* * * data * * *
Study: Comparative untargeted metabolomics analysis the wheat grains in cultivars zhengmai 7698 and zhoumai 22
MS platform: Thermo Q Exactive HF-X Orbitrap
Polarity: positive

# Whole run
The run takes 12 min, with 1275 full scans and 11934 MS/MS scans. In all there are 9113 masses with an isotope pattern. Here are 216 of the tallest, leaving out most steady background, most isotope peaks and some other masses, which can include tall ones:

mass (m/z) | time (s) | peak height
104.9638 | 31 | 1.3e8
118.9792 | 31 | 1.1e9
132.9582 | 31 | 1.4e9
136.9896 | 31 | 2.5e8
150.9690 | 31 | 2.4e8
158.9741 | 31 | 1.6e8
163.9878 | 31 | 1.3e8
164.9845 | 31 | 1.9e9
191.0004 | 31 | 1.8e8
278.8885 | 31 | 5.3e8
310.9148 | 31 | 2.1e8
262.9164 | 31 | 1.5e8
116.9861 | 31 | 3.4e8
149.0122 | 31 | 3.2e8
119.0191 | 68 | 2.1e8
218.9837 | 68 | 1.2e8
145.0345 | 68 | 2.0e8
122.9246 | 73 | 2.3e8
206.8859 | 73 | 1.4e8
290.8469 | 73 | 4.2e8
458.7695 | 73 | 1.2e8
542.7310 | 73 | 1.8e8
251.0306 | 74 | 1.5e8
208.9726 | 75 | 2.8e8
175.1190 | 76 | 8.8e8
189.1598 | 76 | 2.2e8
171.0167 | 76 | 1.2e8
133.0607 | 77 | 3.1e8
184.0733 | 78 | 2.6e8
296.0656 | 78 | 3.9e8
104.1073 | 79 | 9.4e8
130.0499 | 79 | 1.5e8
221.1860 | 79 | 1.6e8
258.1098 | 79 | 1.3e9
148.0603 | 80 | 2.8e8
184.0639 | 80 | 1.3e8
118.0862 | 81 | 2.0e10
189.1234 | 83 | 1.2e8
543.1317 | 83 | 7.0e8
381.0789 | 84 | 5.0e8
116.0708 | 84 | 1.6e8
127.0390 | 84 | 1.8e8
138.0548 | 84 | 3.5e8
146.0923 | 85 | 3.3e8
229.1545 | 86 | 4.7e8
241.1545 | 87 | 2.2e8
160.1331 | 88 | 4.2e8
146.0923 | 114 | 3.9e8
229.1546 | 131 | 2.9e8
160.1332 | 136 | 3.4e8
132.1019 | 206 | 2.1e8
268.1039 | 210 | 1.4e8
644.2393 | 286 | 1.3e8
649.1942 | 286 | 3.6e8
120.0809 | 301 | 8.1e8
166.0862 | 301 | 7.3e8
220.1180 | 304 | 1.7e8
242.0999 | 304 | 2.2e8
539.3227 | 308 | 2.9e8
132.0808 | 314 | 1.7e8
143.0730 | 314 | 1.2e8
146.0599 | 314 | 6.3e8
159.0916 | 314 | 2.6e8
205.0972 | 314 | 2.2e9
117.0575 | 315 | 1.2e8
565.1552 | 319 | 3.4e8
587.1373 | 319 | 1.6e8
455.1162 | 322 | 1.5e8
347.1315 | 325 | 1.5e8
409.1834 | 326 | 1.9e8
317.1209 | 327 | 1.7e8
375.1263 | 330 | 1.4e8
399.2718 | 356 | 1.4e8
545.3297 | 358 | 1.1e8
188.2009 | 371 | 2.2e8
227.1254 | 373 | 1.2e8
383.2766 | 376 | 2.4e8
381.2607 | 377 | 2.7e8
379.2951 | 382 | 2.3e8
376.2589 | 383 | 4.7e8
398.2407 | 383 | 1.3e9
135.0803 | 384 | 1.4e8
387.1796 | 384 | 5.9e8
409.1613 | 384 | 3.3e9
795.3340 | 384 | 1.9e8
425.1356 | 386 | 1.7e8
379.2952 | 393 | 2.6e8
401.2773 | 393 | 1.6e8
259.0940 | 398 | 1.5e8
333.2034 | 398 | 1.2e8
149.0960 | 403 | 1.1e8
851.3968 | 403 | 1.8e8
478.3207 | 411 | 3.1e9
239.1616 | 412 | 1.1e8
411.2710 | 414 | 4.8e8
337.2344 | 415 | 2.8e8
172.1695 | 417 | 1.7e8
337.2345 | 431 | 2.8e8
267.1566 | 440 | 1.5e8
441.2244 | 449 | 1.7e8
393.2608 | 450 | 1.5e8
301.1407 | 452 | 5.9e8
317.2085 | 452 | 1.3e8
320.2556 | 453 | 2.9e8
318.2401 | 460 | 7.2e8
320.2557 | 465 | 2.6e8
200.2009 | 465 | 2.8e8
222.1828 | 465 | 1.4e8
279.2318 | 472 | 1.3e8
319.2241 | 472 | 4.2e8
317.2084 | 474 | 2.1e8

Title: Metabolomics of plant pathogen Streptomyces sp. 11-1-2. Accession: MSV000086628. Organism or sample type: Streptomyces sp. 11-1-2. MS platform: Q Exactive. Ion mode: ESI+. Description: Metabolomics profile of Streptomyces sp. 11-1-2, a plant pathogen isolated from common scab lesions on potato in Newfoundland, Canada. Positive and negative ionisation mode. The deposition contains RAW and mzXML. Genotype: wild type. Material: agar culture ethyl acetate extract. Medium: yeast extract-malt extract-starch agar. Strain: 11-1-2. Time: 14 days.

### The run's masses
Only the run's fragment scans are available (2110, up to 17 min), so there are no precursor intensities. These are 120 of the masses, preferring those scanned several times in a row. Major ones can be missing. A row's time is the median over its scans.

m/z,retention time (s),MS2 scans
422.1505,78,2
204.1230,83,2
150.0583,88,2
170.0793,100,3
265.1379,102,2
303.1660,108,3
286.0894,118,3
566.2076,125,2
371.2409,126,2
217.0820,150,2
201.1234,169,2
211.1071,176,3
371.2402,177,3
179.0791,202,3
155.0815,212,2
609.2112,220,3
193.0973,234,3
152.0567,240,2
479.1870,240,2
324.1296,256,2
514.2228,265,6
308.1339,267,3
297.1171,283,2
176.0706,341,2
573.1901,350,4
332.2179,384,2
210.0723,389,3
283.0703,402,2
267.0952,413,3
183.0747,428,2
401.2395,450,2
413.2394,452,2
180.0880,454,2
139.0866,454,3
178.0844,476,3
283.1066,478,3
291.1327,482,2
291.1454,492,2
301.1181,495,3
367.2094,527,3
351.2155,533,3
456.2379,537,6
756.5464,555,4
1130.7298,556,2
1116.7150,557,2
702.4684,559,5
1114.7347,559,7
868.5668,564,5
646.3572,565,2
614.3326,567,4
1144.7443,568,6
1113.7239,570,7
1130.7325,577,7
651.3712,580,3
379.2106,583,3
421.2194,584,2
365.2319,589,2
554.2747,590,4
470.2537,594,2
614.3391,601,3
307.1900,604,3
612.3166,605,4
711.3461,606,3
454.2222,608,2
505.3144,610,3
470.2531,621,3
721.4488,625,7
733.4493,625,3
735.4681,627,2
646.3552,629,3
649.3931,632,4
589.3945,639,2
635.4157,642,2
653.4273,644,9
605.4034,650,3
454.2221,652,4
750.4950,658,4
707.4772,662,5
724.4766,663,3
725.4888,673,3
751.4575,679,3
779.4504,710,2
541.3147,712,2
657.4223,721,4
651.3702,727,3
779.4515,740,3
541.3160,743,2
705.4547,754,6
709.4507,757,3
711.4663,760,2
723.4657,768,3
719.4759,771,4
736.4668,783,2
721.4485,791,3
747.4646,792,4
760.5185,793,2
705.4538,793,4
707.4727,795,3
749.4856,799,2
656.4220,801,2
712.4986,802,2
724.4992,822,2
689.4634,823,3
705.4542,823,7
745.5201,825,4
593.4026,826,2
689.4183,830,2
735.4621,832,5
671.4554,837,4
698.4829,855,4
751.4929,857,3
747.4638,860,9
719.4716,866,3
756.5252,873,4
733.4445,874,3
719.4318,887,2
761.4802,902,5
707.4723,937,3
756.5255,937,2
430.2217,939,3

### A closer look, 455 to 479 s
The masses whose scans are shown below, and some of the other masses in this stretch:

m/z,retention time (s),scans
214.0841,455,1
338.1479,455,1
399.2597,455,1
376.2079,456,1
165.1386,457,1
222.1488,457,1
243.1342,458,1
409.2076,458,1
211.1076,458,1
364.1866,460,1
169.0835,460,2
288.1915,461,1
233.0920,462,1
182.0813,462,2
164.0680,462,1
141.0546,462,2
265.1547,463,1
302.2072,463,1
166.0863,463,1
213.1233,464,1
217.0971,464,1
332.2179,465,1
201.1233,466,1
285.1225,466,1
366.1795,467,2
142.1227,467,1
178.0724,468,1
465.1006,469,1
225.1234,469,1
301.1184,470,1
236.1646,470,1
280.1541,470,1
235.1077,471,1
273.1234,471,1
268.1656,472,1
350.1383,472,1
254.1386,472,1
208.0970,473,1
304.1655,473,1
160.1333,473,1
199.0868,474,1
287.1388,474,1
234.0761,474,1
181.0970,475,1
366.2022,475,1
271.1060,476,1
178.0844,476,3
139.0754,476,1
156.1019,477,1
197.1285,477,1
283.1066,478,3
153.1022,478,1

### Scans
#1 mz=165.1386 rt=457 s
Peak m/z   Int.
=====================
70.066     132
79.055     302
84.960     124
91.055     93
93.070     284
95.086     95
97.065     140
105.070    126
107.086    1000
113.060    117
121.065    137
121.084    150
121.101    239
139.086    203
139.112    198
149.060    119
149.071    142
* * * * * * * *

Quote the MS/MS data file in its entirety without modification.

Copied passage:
Study: Comparative untargeted metabolomics analysis the wheat grains in cultivars zhengmai 7698 and zhoumai 22
MS platform: Thermo Q Exactive HF-X Orbitrap
Polarity: positive

# Whole run
The run takes 12 min, with 1275 full scans and 11934 MS/MS scans. In all there are 9113 masses with an isotope pattern. Here are 216 of the tallest, leaving out most steady background, most isotope peaks and some other masses, which can include tall ones:

mass (m/z) | time (s) | peak height
104.9638 | 31 | 1.3e8
118.9792 | 31 | 1.1e9
132.9582 | 31 | 1.4e9
136.9896 | 31 | 2.5e8
150.9690 | 31 | 2.4e8
158.9741 | 31 | 1.6e8
163.9878 | 31 | 1.3e8
164.9845 | 31 | 1.9e9
191.0004 | 31 | 1.8e8
278.8885 | 31 | 5.3e8
310.9148 | 31 | 2.1e8
262.9164 | 31 | 1.5e8
116.9861 | 31 | 3.4e8
149.0122 | 31 | 3.2e8
119.0191 | 68 | 2.1e8
218.9837 | 68 | 1.2e8
145.0345 | 68 | 2.0e8
122.9246 | 73 | 2.3e8
206.8859 | 73 | 1.4e8
290.8469 | 73 | 4.2e8
458.7695 | 73 | 1.2e8
542.7310 | 73 | 1.8e8
251.0306 | 74 | 1.5e8
208.9726 | 75 | 2.8e8
175.1190 | 76 | 8.8e8
189.1598 | 76 | 2.2e8
171.0167 | 76 | 1.2e8
133.0607 | 77 | 3.1e8
184.0733 | 78 | 2.6e8
296.0656 | 78 | 3.9e8
104.1073 | 79 | 9.4e8
130.0499 | 79 | 1.5e8
221.1860 | 79 | 1.6e8
258.1098 | 79 | 1.3e9
148.0603 | 80 | 2.8e8
184.0639 | 80 | 1.3e8
118.0862 | 81 | 2.0e10
189.1234 | 83 | 1.2e8
543.1317 | 83 | 7.0e8
381.0789 | 84 | 5.0e8
116.0708 | 84 | 1.6e8
127.0390 | 84 | 1.8e8
138.0548 | 84 | 3.5e8
146.0923 | 85 | 3.3e8
229.1545 | 86 | 4.7e8
241.1545 | 87 | 2.2e8
160.1331 | 88 | 4.2e8
146.0923 | 114 | 3.9e8
229.1546 | 131 | 2.9e8
160.1332 | 136 | 3.4e8
132.1019 | 206 | 2.1e8
268.1039 | 210 | 1.4e8
644.2393 | 286 | 1.3e8
649.1942 | 286 | 3.6e8
120.0809 | 301 | 8.1e8
166.0862 | 301 | 7.3e8
220.1180 | 304 | 1.7e8
242.0999 | 304 | 2.2e8
539.3227 | 308 | 2.9e8
132.0808 | 314 | 1.7e8
143.0730 | 314 | 1.2e8
146.0599 | 314 | 6.3e8
159.0916 | 314 | 2.6e8
205.0972 | 314 | 2.2e9
117.0575 | 315 | 1.2e8
565.1552 | 319 | 3.4e8
587.1373 | 319 | 1.6e8
455.1162 | 322 | 1.5e8
347.1315 | 325 | 1.5e8
409.1834 | 326 | 1.9e8
317.1209 | 327 | 1.7e8
375.1263 | 330 | 1.4e8
399.2718 | 356 | 1.4e8
545.3297 | 358 | 1.1e8
188.2009 | 371 | 2.2e8
227.1254 | 373 | 1.2e8
383.2766 | 376 | 2.4e8
381.2607 | 377 | 2.7e8
379.2951 | 382 | 2.3e8
376.2589 | 383 | 4.7e8
398.2407 | 383 | 1.3e9
135.0803 | 384 | 1.4e8
387.1796 | 384 | 5.9e8
409.1613 | 384 | 3.3e9
795.3340 | 384 | 1.9e8
425.1356 | 386 | 1.7e8
379.2952 | 393 | 2.6e8
401.2773 | 393 | 1.6e8
259.0940 | 398 | 1.5e8
333.2034 | 398 | 1.2e8
149.0960 | 403 | 1.1e8
851.3968 | 403 | 1.8e8
478.3207 | 411 | 3.1e9
239.1616 | 412 | 1.1e8
411.2710 | 414 | 4.8e8
337.2344 | 415 | 2.8e8
172.1695 | 417 | 1.7e8
337.2345 | 431 | 2.8e8
267.1566 | 440 | 1.5e8
441.2244 | 449 | 1.7e8
393.2608 | 450 | 1.5e8
301.1407 | 452 | 5.9e8
317.2085 | 452 | 1.3e8
320.2556 | 453 | 2.9e8
318.2401 | 460 | 7.2e8
320.2557 | 465 | 2.6e8
200.2009 | 465 | 2.8e8
222.1828 | 465 | 1.4e8
279.2318 | 472 | 1.3e8
319.2241 | 472 | 4.2e8
317.2084 | 474 | 2.1e8

Title: Metabolomics of plant pathogen Streptomyces sp. 11-1-2. Accession: MSV000086628. Organism or sample type: Streptomyces sp. 11-1-2. MS platform: Q Exactive. Ion mode: ESI+. Description: Metabolomics profile of Streptomyces sp. 11-1-2, a plant pathogen isolated from common scab lesions on potato in Newfoundland, Canada. Positive and negative ionisation mode. The deposition contains RAW and mzXML. Genotype: wild type. Material: agar culture ethyl acetate extract. Medium: yeast extract-malt extract-starch agar. Strain: 11-1-2. Time: 14 days.

### The run's masses
Only the run's fragment scans are available (2110, up to 17 min), so there are no precursor intensities. These are 120 of the masses, preferring those scanned several times in a row. Major ones can be missing. A row's time is the median over its scans.

m/z,retention time (s),MS2 scans
422.1505,78,2
204.1230,83,2
150.0583,88,2
170.0793,100,3
265.1379,102,2
303.1660,108,3
286.0894,118,3
566.2076,125,2
371.2409,126,2
217.0820,150,2
201.1234,169,2
211.1071,176,3
371.2402,177,3
179.0791,202,3
155.0815,212,2
609.2112,220,3
193.0973,234,3
152.0567,240,2
479.1870,240,2
324.1296,256,2
514.2228,265,6
308.1339,267,3
297.1171,283,2
176.0706,341,2
573.1901,350,4
332.2179,384,2
210.0723,389,3
283.0703,402,2
267.0952,413,3
183.0747,428,2
401.2395,450,2
413.2394,452,2
180.0880,454,2
139.0866,454,3
178.0844,476,3
283.1066,478,3
291.1327,482,2
291.1454,492,2
301.1181,495,3
367.2094,527,3
351.2155,533,3
456.2379,537,6
756.5464,555,4
1130.7298,556,2
1116.7150,557,2
702.4684,559,5
1114.7347,559,7
868.5668,564,5
646.3572,565,2
614.3326,567,4
1144.7443,568,6
1113.7239,570,7
1130.7325,577,7
651.3712,580,3
379.2106,583,3
421.2194,584,2
365.2319,589,2
554.2747,590,4
470.2537,594,2
614.3391,601,3
307.1900,604,3
612.3166,605,4
711.3461,606,3
454.2222,608,2
505.3144,610,3
470.2531,621,3
721.4488,625,7
733.4493,625,3
735.4681,627,2
646.3552,629,3
649.3931,632,4
589.3945,639,2
635.4157,642,2
653.4273,644,9
605.4034,650,3
454.2221,652,4
750.4950,658,4
707.4772,662,5
724.4766,663,3
725.4888,673,3
751.4575,679,3
779.4504,710,2
541.3147,712,2
657.4223,721,4
651.3702,727,3
779.4515,740,3
541.3160,743,2
705.4547,754,6
709.4507,757,3
711.4663,760,2
723.4657,768,3
719.4759,771,4
736.4668,783,2
721.4485,791,3
747.4646,792,4
760.5185,793,2
705.4538,793,4
707.4727,795,3
749.4856,799,2
656.4220,801,2
712.4986,802,2
724.4992,822,2
689.4634,823,3
705.4542,823,7
745.5201,825,4
593.4026,826,2
689.4183,830,2
735.4621,832,5
671.4554,837,4
698.4829,855,4
751.4929,857,3
747.4638,860,9
719.4716,866,3
756.5252,873,4
733.4445,874,3
719.4318,887,2
761.4802,902,5
707.4723,937,3
756.5255,937,2
430.2217,939,3

### A closer look, 455 to 479 s
The masses whose scans are shown below, and some of the other masses in this stretch:

m/z,retention time (s),scans
214.0841,455,1
338.1479,455,1
399.2597,455,1
376.2079,456,1
165.1386,457,1
222.1488,457,1
243.1342,458,1
409.2076,458,1
211.1076,458,1
364.1866,460,1
169.0835,460,2
288.1915,461,1
233.0920,462,1
182.0813,462,2
164.0680,462,1
141.0546,462,2
265.1547,463,1
302.2072,463,1
166.0863,463,1
213.1233,464,1
217.0971,464,1
332.2179,465,1
201.1233,466,1
285.1225,466,1
366.1795,467,2
142.1227,467,1
178.0724,468,1
465.1006,469,1
225.1234,469,1
301.1184,470,1
236.1646,470,1
280.1541,470,1
235.1077,471,1
273.1234,471,1
268.1656,472,1
350.1383,472,1
254.1386,472,1
208.0970,473,1
304.1655,473,1
160.1333,473,1
199.0868,474,1
287.1388,474,1
234.0761,474,1
181.0970,475,1
366.2022,475,1
271.1060,476,1
178.0844,476,3
139.0754,476,1
156.1019,477,1
197.1285,477,1
283.1066,478,3
153.1022,478,1

### Scans
#1 mz=165.1386 rt=457 s
Peak m/z   Int.
=====================
70.066     132
79.055     302
84.960     124
91.055     93
93.070     284
95.086     95
97.065     140
105.070    126
107.086    1000
113.060    117
121.065    137
121.084    150
121.101    239
139.086    203
139.112    198
149.060    119
149.071    142